By Tim Harfmann
John Heyer owns Heyer and Scotto Funeral Home, but his business doesn’t have a home. He is forced to rent space and operate out of other funeral homes in New York. “When our lease was up, it was not renewed because they decided to do something different with the property. That forced me to be a homeless funeral home,” said Heyer.
Family-owned-and-operated funeral homes are becoming more scarce in the city. There are several reasons why. One of them is rising real estate values. Landlords are selling their properties to developers for big bucks and pushing these businesses out. Many funeral homes aren’t left with many options, but to rent space from funeral homes that are still operating.
In Brooklyn and Queens, there are nearly 300 funeral home businesses. That’s 100 less than were operating 10 years ago.
Being pushed out of the buildings is not the only factor driving funeral homes out of business.
John D’Arienzo is a fourth-generation funeral director. He’s also the vice president of the New York Metropolitan Funeral Directors Association. D’Arienzo said Catholics are choosing cheaper funeral options and that means less income. “They don’t see the value in the traditional two-day wake, the Mass, the cemetery. A simple cremation and a memorial service accomplishes the same goal,” said D’Arienzo.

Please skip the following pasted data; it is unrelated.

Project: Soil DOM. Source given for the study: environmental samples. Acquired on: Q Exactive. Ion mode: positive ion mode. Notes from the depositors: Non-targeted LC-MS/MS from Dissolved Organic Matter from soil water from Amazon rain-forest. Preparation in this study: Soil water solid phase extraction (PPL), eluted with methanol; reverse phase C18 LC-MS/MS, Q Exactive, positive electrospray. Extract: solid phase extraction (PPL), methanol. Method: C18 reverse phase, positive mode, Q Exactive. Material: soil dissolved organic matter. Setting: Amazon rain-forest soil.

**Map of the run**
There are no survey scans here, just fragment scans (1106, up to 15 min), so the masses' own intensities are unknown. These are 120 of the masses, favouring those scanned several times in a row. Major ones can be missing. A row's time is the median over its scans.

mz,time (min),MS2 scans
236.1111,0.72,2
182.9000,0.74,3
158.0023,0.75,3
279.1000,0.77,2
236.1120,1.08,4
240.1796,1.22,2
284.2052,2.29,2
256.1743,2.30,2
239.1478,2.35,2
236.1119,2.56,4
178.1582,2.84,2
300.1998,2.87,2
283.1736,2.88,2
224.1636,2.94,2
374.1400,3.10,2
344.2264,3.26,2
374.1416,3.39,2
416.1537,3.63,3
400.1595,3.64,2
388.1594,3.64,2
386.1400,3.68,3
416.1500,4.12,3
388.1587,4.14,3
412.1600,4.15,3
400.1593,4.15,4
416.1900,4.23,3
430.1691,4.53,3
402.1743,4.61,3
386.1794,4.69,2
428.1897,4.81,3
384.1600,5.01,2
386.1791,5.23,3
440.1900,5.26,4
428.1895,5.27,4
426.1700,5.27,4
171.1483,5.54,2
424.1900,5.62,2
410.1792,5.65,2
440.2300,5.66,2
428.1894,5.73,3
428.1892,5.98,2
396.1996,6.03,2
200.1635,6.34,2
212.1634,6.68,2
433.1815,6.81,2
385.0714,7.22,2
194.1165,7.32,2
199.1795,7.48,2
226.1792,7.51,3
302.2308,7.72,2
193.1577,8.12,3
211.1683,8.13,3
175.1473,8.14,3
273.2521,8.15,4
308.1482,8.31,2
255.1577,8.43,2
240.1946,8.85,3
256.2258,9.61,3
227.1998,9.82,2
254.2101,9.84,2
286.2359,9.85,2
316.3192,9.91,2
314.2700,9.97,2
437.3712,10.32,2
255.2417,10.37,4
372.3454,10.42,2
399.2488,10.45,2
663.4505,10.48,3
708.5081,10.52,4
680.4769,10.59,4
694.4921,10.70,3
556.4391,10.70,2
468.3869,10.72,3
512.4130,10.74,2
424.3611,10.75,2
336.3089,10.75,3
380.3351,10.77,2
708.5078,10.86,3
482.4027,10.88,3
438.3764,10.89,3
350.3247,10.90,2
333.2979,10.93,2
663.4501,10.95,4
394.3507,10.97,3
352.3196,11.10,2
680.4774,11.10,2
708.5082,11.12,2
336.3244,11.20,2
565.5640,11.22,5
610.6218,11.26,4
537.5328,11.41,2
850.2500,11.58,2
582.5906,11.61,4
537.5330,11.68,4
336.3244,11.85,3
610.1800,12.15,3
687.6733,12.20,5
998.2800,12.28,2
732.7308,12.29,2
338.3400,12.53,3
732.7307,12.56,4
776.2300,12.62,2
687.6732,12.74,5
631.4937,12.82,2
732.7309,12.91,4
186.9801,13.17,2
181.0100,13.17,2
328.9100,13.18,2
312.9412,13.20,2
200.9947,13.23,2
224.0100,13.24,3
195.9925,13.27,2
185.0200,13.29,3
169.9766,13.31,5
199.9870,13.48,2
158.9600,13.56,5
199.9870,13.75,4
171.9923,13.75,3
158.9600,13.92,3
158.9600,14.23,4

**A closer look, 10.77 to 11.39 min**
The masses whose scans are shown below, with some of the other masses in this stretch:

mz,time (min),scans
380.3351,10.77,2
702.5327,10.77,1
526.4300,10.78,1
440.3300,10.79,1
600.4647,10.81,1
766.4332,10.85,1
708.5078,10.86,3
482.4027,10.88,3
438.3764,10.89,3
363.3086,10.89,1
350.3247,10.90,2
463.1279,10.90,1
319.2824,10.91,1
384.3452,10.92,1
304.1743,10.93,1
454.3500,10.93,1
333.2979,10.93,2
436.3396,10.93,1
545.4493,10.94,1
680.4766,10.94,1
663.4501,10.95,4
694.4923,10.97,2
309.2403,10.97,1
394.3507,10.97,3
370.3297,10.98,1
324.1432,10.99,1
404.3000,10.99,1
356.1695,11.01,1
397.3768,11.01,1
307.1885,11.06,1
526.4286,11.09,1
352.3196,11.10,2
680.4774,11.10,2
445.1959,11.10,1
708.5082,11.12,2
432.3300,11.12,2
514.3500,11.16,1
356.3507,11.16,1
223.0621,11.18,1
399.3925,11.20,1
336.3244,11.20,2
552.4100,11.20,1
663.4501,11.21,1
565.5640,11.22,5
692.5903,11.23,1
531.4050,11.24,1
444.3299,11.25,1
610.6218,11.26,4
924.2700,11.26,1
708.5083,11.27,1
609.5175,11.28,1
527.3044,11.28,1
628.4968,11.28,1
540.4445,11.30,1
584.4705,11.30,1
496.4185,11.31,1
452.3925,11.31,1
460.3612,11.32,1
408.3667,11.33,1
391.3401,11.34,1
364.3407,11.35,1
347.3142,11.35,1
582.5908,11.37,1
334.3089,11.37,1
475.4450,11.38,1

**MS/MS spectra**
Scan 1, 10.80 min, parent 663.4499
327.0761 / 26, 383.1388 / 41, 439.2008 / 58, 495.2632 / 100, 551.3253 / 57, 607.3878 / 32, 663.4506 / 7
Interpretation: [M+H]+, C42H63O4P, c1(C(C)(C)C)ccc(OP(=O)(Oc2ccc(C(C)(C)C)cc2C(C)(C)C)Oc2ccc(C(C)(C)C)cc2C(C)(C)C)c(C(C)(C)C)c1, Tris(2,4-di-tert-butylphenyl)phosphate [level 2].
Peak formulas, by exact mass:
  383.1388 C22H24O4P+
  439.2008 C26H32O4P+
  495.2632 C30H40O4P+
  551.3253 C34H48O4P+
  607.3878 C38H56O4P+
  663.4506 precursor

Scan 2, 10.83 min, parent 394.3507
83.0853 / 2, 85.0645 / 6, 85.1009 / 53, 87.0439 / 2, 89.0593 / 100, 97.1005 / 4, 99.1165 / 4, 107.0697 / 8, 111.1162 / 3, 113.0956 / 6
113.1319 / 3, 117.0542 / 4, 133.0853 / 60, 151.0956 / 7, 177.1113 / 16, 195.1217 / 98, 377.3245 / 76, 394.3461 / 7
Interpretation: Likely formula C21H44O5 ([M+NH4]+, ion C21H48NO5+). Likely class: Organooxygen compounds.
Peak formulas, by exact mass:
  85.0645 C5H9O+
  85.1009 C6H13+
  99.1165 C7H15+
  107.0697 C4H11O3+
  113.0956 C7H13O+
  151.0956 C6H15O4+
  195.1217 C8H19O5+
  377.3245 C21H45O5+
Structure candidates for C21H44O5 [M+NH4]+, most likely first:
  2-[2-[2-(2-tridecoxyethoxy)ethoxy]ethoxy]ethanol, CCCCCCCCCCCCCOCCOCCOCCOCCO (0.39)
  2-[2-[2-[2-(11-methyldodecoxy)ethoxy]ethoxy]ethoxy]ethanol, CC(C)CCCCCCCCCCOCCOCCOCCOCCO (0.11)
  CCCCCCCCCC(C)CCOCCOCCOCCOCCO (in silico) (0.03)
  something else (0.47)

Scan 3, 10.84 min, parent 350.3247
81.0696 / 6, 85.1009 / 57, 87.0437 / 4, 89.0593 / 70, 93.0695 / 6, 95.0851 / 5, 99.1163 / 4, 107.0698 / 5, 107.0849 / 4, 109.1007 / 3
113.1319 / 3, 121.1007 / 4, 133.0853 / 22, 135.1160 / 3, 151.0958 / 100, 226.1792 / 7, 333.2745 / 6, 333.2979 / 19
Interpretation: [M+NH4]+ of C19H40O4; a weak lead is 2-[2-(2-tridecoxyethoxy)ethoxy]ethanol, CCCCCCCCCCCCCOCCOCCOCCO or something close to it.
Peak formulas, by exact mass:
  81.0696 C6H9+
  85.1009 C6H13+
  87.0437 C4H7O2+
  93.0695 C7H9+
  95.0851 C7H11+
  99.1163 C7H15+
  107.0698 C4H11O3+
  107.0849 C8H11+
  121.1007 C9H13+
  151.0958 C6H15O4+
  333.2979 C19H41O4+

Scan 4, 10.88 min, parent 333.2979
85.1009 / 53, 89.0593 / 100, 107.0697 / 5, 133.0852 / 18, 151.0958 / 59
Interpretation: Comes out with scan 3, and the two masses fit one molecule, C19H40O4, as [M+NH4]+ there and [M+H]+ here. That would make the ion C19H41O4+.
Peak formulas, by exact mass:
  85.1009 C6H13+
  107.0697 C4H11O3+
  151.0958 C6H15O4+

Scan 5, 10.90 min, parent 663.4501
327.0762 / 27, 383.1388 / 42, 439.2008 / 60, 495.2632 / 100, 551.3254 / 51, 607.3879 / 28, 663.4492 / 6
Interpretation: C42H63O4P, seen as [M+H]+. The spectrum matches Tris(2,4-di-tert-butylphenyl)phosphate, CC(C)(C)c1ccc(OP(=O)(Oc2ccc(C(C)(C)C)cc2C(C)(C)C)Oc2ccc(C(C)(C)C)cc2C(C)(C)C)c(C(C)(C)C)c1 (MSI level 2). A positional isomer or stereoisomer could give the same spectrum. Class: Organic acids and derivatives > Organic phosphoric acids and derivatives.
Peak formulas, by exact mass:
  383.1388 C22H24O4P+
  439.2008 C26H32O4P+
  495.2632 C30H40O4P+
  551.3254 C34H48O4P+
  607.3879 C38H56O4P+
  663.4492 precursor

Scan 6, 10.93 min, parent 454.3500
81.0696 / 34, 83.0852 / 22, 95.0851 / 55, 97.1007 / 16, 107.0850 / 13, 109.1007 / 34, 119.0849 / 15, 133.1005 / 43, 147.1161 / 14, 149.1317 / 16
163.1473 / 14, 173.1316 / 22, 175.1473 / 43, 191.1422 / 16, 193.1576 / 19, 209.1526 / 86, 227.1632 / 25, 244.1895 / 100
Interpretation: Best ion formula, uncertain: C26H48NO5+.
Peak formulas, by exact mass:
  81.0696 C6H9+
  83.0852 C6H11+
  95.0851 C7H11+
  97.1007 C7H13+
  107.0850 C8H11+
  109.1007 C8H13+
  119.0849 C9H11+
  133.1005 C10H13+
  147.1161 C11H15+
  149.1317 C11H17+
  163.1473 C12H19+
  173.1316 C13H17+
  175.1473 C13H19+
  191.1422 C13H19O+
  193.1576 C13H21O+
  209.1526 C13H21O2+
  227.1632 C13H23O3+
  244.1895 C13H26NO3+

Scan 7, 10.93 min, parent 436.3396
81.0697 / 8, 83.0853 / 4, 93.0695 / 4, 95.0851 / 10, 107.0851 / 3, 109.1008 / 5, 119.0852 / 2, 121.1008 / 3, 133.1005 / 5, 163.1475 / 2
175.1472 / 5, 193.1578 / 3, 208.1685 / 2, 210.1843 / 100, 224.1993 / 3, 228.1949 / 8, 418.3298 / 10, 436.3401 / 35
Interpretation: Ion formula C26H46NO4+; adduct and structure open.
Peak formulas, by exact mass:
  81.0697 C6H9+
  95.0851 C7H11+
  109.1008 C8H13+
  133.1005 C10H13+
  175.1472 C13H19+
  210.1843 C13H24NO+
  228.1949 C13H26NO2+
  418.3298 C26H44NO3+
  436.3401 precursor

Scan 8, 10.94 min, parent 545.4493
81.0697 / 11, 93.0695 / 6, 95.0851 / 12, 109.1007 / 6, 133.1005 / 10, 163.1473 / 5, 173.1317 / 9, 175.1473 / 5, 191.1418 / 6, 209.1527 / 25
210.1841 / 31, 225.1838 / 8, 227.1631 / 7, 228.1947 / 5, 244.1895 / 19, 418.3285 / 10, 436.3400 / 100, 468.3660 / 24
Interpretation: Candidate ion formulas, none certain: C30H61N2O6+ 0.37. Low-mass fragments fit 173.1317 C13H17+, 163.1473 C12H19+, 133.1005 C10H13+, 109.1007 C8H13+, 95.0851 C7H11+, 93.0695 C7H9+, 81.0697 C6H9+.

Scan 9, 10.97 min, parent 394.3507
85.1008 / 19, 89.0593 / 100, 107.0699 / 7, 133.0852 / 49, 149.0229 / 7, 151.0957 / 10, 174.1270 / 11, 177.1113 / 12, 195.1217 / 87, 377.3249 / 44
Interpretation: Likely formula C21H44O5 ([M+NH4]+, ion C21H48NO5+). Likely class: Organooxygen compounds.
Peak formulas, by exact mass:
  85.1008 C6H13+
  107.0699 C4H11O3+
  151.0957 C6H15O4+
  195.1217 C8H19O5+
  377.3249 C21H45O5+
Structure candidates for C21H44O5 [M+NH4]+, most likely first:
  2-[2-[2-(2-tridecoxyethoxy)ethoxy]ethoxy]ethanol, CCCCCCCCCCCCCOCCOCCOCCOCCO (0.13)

In 1970, just five percent of people chose cremation. Last year, about 55 percent decided to be cremated. By 2030, that number is predicted to rise to 71 percent, according to the Cremation Association of North America.
“My grandfather would do a cremation once every three years. My dad would do one cremation a year. I’m over 50 percent cremation,” said D’Arienzo.
“What this is doing is really cutting out much of the service we used to provide, as well as merchandise and the things that were necessary for the wake and the burial,” said Heyer.
Several trends that are now leaving doubts about the future of what used to be considered a lucrative business.